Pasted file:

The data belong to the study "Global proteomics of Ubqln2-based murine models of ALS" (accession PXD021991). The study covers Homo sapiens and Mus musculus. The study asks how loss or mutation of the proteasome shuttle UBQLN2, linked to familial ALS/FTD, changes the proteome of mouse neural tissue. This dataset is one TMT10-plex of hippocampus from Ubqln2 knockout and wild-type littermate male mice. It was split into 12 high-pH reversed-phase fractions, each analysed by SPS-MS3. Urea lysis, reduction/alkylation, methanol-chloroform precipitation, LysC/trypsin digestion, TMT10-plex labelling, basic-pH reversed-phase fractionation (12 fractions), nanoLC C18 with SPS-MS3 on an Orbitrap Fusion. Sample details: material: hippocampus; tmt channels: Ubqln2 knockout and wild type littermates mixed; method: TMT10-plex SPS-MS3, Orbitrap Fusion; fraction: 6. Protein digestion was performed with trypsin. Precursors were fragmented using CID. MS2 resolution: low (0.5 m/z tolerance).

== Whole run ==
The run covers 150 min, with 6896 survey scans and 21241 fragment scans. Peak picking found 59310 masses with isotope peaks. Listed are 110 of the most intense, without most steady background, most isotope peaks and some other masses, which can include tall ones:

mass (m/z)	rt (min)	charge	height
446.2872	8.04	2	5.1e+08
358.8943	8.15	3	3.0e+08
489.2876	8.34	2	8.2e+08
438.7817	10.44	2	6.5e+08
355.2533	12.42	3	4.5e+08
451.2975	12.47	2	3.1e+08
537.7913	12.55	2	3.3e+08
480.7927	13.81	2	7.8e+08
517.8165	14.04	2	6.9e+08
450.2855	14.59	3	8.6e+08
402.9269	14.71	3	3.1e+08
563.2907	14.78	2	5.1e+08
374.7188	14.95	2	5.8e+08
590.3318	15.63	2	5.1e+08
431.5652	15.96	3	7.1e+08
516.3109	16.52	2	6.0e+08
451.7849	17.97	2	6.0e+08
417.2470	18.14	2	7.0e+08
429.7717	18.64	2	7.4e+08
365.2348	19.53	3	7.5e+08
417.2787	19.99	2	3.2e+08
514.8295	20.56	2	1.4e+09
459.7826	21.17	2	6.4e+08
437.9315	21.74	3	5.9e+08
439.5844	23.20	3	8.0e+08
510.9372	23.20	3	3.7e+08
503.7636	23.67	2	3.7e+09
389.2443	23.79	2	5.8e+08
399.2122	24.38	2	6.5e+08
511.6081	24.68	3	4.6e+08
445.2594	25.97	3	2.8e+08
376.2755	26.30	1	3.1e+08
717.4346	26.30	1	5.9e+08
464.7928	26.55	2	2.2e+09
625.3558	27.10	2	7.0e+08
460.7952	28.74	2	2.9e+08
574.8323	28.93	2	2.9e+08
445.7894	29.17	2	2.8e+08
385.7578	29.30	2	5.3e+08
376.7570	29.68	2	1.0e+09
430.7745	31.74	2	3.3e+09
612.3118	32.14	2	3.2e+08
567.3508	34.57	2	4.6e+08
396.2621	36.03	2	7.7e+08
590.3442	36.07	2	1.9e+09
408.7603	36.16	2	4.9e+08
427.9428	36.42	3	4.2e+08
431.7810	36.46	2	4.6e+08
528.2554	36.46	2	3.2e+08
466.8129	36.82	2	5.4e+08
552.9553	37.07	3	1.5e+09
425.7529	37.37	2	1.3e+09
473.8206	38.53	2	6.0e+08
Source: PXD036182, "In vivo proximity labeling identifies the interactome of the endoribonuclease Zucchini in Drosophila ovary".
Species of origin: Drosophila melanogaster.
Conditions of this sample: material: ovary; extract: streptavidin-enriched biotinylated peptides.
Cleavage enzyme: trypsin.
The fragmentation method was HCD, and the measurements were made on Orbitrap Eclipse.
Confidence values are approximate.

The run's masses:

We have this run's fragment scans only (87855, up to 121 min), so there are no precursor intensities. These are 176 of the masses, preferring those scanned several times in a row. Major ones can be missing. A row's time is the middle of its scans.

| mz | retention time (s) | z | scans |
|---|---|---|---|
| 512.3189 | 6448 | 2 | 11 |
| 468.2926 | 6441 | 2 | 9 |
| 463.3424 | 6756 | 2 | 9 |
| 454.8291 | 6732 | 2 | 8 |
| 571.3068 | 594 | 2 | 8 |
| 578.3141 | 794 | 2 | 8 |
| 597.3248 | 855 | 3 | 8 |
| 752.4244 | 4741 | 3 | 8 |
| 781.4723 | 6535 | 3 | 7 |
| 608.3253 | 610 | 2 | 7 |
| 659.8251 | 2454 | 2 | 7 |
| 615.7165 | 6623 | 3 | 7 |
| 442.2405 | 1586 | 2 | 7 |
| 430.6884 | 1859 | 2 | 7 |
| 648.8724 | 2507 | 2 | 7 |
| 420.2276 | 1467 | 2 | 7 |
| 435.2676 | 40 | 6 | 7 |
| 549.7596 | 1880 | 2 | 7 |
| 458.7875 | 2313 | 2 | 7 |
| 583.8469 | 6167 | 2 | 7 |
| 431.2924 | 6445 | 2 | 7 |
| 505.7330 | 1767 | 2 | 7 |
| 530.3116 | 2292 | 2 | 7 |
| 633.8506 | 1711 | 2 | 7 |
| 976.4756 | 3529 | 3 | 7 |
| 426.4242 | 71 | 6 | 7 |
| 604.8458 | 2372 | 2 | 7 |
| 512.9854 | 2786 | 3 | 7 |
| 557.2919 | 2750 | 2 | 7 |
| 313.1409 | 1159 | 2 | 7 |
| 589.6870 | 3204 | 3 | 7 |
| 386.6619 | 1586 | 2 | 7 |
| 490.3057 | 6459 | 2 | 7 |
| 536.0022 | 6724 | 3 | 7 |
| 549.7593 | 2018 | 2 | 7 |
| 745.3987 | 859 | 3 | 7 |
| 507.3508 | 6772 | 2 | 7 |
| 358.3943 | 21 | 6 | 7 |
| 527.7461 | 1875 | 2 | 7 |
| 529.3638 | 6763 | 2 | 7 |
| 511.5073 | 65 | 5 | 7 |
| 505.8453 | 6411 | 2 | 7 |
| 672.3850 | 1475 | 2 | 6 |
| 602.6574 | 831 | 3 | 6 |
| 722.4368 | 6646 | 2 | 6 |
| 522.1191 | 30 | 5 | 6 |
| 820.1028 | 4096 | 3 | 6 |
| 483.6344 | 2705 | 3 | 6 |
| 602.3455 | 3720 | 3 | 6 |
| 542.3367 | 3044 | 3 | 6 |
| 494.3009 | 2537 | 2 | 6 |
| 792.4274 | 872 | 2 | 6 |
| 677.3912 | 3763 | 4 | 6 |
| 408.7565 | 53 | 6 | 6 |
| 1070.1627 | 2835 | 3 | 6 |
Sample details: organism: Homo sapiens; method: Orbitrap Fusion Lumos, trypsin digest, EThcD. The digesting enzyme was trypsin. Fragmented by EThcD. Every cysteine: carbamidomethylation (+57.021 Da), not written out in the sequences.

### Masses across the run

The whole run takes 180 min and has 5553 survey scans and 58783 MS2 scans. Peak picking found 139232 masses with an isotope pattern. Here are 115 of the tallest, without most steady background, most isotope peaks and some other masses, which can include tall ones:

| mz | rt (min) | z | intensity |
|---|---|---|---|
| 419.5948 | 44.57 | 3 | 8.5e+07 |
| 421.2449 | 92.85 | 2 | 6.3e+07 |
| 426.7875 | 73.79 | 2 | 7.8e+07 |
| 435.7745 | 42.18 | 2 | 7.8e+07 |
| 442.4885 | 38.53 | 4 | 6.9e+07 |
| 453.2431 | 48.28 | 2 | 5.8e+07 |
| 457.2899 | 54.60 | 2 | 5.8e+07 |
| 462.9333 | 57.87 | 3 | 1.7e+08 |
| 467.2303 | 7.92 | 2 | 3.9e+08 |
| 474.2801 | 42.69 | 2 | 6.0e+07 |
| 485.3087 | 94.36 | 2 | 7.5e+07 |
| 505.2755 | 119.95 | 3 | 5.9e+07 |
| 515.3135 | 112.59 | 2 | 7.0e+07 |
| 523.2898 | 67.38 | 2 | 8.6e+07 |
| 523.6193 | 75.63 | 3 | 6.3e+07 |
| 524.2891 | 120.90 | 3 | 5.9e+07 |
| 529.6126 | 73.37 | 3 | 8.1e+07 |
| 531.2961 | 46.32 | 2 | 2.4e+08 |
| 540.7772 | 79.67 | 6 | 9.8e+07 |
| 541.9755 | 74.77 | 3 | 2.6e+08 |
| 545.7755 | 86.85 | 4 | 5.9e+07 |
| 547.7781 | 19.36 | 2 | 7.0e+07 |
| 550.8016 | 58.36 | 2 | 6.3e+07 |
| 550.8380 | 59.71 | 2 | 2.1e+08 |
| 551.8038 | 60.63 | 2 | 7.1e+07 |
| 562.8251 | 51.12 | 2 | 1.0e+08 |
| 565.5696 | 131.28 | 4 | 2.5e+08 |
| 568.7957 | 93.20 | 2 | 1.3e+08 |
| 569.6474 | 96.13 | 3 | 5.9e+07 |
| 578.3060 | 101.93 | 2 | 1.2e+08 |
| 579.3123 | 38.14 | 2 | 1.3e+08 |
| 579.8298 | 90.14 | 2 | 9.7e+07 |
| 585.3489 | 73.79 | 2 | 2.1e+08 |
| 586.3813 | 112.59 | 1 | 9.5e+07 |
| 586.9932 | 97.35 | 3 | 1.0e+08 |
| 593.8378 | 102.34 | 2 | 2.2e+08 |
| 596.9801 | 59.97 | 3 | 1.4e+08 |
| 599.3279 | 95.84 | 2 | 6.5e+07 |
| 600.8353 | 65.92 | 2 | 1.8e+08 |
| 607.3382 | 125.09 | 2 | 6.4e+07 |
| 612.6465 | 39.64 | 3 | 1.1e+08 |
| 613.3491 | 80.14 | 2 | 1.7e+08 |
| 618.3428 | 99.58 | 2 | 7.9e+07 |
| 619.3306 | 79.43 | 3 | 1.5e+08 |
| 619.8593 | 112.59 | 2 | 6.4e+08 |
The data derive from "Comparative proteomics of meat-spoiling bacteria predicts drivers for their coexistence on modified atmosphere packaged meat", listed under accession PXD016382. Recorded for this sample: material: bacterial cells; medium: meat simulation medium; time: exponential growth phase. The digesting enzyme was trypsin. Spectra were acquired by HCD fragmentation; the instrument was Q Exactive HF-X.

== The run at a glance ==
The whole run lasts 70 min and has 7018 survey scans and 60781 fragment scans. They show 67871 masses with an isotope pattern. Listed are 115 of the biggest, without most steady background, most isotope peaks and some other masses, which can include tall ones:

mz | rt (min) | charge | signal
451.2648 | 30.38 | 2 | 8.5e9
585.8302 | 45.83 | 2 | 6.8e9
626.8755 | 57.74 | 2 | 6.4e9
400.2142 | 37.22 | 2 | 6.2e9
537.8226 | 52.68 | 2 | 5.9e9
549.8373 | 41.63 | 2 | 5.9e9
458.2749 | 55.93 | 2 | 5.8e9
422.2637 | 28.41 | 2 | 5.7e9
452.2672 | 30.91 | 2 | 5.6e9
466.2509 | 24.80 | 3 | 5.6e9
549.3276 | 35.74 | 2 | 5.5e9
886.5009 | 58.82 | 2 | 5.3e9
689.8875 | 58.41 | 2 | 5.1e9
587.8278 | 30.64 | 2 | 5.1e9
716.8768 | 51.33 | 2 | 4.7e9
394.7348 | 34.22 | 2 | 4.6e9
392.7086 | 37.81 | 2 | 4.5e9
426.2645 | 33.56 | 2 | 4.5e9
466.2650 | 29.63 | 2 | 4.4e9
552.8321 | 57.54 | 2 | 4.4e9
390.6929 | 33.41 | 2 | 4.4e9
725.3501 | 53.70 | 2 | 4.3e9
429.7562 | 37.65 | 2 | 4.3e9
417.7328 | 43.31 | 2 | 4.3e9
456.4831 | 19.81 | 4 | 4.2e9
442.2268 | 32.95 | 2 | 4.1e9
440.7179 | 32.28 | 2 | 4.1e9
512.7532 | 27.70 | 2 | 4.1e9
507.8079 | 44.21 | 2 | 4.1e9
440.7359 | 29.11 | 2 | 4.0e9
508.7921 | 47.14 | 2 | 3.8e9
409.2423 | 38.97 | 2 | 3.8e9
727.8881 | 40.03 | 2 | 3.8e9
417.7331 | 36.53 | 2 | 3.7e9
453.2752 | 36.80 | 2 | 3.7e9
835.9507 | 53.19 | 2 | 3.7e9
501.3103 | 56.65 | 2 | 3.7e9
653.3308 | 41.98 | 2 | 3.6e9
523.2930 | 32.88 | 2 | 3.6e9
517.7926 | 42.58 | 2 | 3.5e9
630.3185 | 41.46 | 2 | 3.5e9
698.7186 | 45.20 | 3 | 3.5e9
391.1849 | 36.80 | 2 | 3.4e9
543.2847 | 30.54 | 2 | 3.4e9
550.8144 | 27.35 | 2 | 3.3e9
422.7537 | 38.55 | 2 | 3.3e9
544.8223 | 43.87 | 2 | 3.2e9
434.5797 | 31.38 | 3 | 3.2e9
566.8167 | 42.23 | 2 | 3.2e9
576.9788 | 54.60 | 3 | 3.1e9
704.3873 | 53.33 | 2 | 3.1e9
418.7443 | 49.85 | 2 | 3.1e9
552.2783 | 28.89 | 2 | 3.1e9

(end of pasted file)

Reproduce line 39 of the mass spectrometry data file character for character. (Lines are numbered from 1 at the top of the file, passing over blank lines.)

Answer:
625.3558	27.10	2	7.0e+08